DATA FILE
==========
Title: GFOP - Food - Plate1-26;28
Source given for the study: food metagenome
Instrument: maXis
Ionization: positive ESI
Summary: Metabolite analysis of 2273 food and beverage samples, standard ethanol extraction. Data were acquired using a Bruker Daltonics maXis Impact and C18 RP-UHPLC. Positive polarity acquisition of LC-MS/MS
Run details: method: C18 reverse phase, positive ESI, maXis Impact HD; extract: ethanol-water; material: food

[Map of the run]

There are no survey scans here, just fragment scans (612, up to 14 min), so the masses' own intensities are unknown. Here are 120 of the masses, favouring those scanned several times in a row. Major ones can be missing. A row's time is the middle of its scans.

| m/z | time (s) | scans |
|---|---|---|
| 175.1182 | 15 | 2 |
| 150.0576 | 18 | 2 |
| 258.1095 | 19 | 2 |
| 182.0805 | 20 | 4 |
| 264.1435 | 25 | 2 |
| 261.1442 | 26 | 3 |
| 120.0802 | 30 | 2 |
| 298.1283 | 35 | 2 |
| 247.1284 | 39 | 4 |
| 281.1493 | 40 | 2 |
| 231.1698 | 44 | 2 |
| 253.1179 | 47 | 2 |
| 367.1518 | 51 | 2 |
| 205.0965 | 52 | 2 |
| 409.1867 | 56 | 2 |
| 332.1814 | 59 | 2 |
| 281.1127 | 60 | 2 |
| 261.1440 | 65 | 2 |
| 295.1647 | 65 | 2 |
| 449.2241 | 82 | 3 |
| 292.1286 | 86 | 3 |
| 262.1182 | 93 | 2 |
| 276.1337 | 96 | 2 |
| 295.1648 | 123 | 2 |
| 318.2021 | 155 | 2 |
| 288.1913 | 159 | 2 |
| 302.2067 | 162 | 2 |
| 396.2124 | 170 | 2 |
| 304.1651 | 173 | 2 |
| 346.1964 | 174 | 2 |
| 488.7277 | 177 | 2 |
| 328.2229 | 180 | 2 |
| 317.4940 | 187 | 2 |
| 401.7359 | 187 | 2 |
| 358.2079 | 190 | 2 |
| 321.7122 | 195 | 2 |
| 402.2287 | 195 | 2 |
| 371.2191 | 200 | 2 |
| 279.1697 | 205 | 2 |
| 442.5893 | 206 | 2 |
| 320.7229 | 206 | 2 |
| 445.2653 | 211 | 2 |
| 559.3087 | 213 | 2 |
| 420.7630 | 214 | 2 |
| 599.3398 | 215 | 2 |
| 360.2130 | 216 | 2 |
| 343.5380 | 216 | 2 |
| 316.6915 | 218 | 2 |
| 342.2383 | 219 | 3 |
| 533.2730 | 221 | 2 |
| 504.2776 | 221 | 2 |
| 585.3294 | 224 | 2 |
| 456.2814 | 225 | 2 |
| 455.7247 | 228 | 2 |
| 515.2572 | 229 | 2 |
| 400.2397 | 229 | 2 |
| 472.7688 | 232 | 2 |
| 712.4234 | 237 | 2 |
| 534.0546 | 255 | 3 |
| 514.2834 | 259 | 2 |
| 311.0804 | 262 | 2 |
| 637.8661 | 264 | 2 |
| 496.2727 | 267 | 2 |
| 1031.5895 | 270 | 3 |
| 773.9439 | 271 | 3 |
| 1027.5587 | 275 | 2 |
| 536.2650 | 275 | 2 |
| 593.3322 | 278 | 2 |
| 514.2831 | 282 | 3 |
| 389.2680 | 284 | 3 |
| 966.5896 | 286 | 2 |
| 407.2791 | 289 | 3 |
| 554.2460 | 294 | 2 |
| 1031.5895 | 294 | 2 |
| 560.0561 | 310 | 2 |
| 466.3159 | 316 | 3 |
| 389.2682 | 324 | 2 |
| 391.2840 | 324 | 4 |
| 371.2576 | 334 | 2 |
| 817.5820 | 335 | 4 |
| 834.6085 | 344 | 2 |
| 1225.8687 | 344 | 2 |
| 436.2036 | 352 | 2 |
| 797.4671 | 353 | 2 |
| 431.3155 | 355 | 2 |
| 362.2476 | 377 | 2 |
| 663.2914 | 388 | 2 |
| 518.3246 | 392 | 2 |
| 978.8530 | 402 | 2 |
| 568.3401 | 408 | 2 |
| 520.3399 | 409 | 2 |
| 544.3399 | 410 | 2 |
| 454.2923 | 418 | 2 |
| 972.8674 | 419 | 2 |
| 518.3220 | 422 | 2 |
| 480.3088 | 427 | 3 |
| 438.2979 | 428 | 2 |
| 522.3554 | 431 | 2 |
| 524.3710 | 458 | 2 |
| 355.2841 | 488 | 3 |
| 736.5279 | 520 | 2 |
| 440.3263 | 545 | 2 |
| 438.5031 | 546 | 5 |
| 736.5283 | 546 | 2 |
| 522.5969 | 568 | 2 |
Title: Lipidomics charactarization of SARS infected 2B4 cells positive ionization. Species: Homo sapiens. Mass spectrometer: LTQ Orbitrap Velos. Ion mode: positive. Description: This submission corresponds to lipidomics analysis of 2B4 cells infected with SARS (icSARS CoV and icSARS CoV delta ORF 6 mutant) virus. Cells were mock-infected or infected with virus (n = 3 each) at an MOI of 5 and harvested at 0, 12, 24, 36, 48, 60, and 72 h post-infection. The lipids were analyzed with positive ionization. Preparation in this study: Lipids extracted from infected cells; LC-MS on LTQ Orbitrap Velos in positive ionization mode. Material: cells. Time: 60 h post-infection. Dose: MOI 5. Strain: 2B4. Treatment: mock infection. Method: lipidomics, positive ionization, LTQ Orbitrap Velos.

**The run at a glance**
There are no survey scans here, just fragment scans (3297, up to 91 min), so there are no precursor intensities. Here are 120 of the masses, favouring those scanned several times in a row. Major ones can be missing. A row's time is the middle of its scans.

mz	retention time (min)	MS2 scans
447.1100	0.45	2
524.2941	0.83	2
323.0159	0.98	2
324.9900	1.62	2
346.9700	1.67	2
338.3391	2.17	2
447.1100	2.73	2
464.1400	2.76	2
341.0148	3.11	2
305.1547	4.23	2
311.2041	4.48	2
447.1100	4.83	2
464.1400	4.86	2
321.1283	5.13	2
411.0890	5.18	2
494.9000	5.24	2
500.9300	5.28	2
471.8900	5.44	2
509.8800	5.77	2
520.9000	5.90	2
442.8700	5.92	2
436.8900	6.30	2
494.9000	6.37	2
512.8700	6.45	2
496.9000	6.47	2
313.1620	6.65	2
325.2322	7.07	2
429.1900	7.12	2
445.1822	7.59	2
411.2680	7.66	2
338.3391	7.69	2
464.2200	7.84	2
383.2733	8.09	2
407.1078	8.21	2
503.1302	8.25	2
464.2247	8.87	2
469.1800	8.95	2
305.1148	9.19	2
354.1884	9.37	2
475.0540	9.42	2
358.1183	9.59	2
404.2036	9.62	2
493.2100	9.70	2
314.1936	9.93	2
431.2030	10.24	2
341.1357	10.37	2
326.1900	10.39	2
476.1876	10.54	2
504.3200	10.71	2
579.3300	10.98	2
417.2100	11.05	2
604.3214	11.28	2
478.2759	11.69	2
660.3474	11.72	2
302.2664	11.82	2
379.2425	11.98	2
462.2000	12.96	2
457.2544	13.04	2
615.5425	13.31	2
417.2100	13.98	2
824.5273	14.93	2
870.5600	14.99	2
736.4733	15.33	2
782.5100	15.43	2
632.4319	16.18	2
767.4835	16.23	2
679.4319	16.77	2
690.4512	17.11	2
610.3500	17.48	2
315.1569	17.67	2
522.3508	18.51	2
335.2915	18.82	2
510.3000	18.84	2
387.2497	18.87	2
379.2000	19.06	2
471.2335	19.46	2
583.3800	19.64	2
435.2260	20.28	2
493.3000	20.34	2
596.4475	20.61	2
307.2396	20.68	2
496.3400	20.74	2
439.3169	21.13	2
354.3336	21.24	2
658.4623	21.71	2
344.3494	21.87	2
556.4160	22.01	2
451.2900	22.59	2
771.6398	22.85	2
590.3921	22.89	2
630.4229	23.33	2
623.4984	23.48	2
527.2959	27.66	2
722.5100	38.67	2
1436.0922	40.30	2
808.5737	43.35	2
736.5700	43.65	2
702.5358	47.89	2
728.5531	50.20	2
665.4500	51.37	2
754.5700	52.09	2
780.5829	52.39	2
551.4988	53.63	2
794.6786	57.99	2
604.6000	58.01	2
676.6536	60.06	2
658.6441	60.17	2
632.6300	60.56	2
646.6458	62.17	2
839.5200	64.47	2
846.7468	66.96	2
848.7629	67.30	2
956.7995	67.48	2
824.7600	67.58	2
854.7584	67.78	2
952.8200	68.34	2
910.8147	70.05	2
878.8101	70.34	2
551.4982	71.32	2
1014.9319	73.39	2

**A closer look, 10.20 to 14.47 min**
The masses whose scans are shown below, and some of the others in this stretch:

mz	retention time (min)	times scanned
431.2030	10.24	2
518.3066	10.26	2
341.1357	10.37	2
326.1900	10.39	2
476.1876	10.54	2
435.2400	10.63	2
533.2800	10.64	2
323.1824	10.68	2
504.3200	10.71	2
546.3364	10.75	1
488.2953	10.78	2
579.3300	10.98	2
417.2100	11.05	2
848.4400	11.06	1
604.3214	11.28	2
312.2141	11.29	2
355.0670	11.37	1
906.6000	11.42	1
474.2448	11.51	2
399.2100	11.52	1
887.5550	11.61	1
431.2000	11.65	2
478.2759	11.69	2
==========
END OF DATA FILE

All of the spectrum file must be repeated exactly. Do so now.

Title: GFOP - Food - Plate1-26;28
Source given for the study: food metagenome
Instrument: maXis
Ionization: positive ESI
Summary: Metabolite analysis of 2273 food and beverage samples, standard ethanol extraction. Data were acquired using a Bruker Daltonics maXis Impact and C18 RP-UHPLC. Positive polarity acquisition of LC-MS/MS
Run details: method: C18 reverse phase, positive ESI, maXis Impact HD; extract: ethanol-water; material: food

[Map of the run]

There are no survey scans here, just fragment scans (612, up to 14 min), so the masses' own intensities are unknown. Here are 120 of the masses, favouring those scanned several times in a row. Major ones can be missing. A row's time is the middle of its scans.

| m/z | time (s) | scans |
|---|---|---|
| 175.1182 | 15 | 2 |
| 150.0576 | 18 | 2 |
| 258.1095 | 19 | 2 |
| 182.0805 | 20 | 4 |
| 264.1435 | 25 | 2 |
| 261.1442 | 26 | 3 |
| 120.0802 | 30 | 2 |
| 298.1283 | 35 | 2 |
| 247.1284 | 39 | 4 |
| 281.1493 | 40 | 2 |
| 231.1698 | 44 | 2 |
| 253.1179 | 47 | 2 |
| 367.1518 | 51 | 2 |
| 205.0965 | 52 | 2 |
| 409.1867 | 56 | 2 |
| 332.1814 | 59 | 2 |
| 281.1127 | 60 | 2 |
| 261.1440 | 65 | 2 |
| 295.1647 | 65 | 2 |
| 449.2241 | 82 | 3 |
| 292.1286 | 86 | 3 |
| 262.1182 | 93 | 2 |
| 276.1337 | 96 | 2 |
| 295.1648 | 123 | 2 |
| 318.2021 | 155 | 2 |
| 288.1913 | 159 | 2 |
| 302.2067 | 162 | 2 |
| 396.2124 | 170 | 2 |
| 304.1651 | 173 | 2 |
| 346.1964 | 174 | 2 |
| 488.7277 | 177 | 2 |
| 328.2229 | 180 | 2 |
| 317.4940 | 187 | 2 |
| 401.7359 | 187 | 2 |
| 358.2079 | 190 | 2 |
| 321.7122 | 195 | 2 |
| 402.2287 | 195 | 2 |
| 371.2191 | 200 | 2 |
| 279.1697 | 205 | 2 |
| 442.5893 | 206 | 2 |
| 320.7229 | 206 | 2 |
| 445.2653 | 211 | 2 |
| 559.3087 | 213 | 2 |
| 420.7630 | 214 | 2 |
| 599.3398 | 215 | 2 |
| 360.2130 | 216 | 2 |
| 343.5380 | 216 | 2 |
| 316.6915 | 218 | 2 |
| 342.2383 | 219 | 3 |
| 533.2730 | 221 | 2 |
| 504.2776 | 221 | 2 |
| 585.3294 | 224 | 2 |
| 456.2814 | 225 | 2 |
| 455.7247 | 228 | 2 |
| 515.2572 | 229 | 2 |
| 400.2397 | 229 | 2 |
| 472.7688 | 232 | 2 |
| 712.4234 | 237 | 2 |
| 534.0546 | 255 | 3 |
| 514.2834 | 259 | 2 |
| 311.0804 | 262 | 2 |
| 637.8661 | 264 | 2 |
| 496.2727 | 267 | 2 |
| 1031.5895 | 270 | 3 |
| 773.9439 | 271 | 3 |
| 1027.5587 | 275 | 2 |
| 536.2650 | 275 | 2 |
| 593.3322 | 278 | 2 |
| 514.2831 | 282 | 3 |
| 389.2680 | 284 | 3 |
| 966.5896 | 286 | 2 |
| 407.2791 | 289 | 3 |
| 554.2460 | 294 | 2 |
| 1031.5895 | 294 | 2 |
| 560.0561 | 310 | 2 |
| 466.3159 | 316 | 3 |
| 389.2682 | 324 | 2 |
| 391.2840 | 324 | 4 |
| 371.2576 | 334 | 2 |
| 817.5820 | 335 | 4 |
| 834.6085 | 344 | 2 |
| 1225.8687 | 344 | 2 |
| 436.2036 | 352 | 2 |
| 797.4671 | 353 | 2 |
| 431.3155 | 355 | 2 |
| 362.2476 | 377 | 2 |
| 663.2914 | 388 | 2 |
| 518.3246 | 392 | 2 |
| 978.8530 | 402 | 2 |
| 568.3401 | 408 | 2 |
| 520.3399 | 409 | 2 |
| 544.3399 | 410 | 2 |
| 454.2923 | 418 | 2 |
| 972.8674 | 419 | 2 |
| 518.3220 | 422 | 2 |
| 480.3088 | 427 | 3 |
| 438.2979 | 428 | 2 |
| 522.3554 | 431 | 2 |
| 524.3710 | 458 | 2 |
| 355.2841 | 488 | 3 |
| 736.5279 | 520 | 2 |
| 440.3263 | 545 | 2 |
| 438.5031 | 546 | 5 |
| 736.5283 | 546 | 2 |
| 522.5969 | 568 | 2 |
Title: Lipidomics charactarization of SARS infected 2B4 cells positive ionization. Species: Homo sapiens. Mass spectrometer: LTQ Orbitrap Velos. Ion mode: positive. Description: This submission corresponds to lipidomics analysis of 2B4 cells infected with SARS (icSARS CoV and icSARS CoV delta ORF 6 mutant) virus. Cells were mock-infected or infected with virus (n = 3 each) at an MOI of 5 and harvested at 0, 12, 24, 36, 48, 60, and 72 h post-infection. The lipids were analyzed with positive ionization. Preparation in this study: Lipids extracted from infected cells; LC-MS on LTQ Orbitrap Velos in positive ionization mode. Material: cells. Time: 60 h post-infection. Dose: MOI 5. Strain: 2B4. Treatment: mock infection. Method: lipidomics, positive ionization, LTQ Orbitrap Velos.

**The run at a glance**
There are no survey scans here, just fragment scans (3297, up to 91 min), so there are no precursor intensities. Here are 120 of the masses, favouring those scanned several times in a row. Major ones can be missing. A row's time is the middle of its scans.

mz	retention time (min)	MS2 scans
447.1100	0.45	2
524.2941	0.83	2
323.0159	0.98	2
324.9900	1.62	2
346.9700	1.67	2
338.3391	2.17	2
447.1100	2.73	2
464.1400	2.76	2
341.0148	3.11	2
305.1547	4.23	2
311.2041	4.48	2
447.1100	4.83	2
464.1400	4.86	2
321.1283	5.13	2
411.0890	5.18	2
494.9000	5.24	2
500.9300	5.28	2
471.8900	5.44	2
509.8800	5.77	2
520.9000	5.90	2
442.8700	5.92	2
436.8900	6.30	2
494.9000	6.37	2
512.8700	6.45	2
496.9000	6.47	2
313.1620	6.65	2
325.2322	7.07	2
429.1900	7.12	2
445.1822	7.59	2
411.2680	7.66	2
338.3391	7.69	2
464.2200	7.84	2
383.2733	8.09	2
407.1078	8.21	2
503.1302	8.25	2
464.2247	8.87	2
469.1800	8.95	2
305.1148	9.19	2
354.1884	9.37	2
475.0540	9.42	2
358.1183	9.59	2
404.2036	9.62	2
493.2100	9.70	2
314.1936	9.93	2
431.2030	10.24	2
341.1357	10.37	2
326.1900	10.39	2
476.1876	10.54	2
504.3200	10.71	2
579.3300	10.98	2
417.2100	11.05	2
604.3214	11.28	2
478.2759	11.69	2
660.3474	11.72	2
302.2664	11.82	2
379.2425	11.98	2
462.2000	12.96	2
457.2544	13.04	2
615.5425	13.31	2
417.2100	13.98	2
824.5273	14.93	2
870.5600	14.99	2
736.4733	15.33	2
782.5100	15.43	2
632.4319	16.18	2
767.4835	16.23	2
679.4319	16.77	2
690.4512	17.11	2
610.3500	17.48	2
315.1569	17.67	2
522.3508	18.51	2
335.2915	18.82	2
510.3000	18.84	2
387.2497	18.87	2
379.2000	19.06	2
471.2335	19.46	2
583.3800	19.64	2
435.2260	20.28	2
493.3000	20.34	2
596.4475	20.61	2
307.2396	20.68	2
496.3400	20.74	2
439.3169	21.13	2
354.3336	21.24	2
658.4623	21.71	2
344.3494	21.87	2
556.4160	22.01	2
451.2900	22.59	2
771.6398	22.85	2
590.3921	22.89	2
630.4229	23.33	2
623.4984	23.48	2
527.2959	27.66	2
722.5100	38.67	2
1436.0922	40.30	2
808.5737	43.35	2
736.5700	43.65	2
702.5358	47.89	2
728.5531	50.20	2
665.4500	51.37	2
754.5700	52.09	2
780.5829	52.39	2
551.4988	53.63	2
794.6786	57.99	2
604.6000	58.01	2
676.6536	60.06	2
658.6441	60.17	2
632.6300	60.56	2
646.6458	62.17	2
839.5200	64.47	2
846.7468	66.96	2
848.7629	67.30	2
956.7995	67.48	2
824.7600	67.58	2
854.7584	67.78	2
952.8200	68.34	2
910.8147	70.05	2
878.8101	70.34	2
551.4982	71.32	2
1014.9319	73.39	2

**A closer look, 10.20 to 14.47 min**
The masses whose scans are shown below, and some of the others in this stretch:

mz	retention time (min)	times scanned
431.2030	10.24	2
518.3066	10.26	2
341.1357	10.37	2
326.1900	10.39	2
476.1876	10.54	2
435.2400	10.63	2
533.2800	10.64	2
323.1824	10.68	2
504.3200	10.71	2
546.3364	10.75	1
488.2953	10.78	2
579.3300	10.98	2
417.2100	11.05	2
848.4400	11.06	1
604.3214	11.28	2
312.2141	11.29	2
355.0670	11.37	1
906.6000	11.42	1
474.2448	11.51	2
399.2100	11.52	1
887.5550	11.61	1
431.2000	11.65	2
478.2759	11.69	2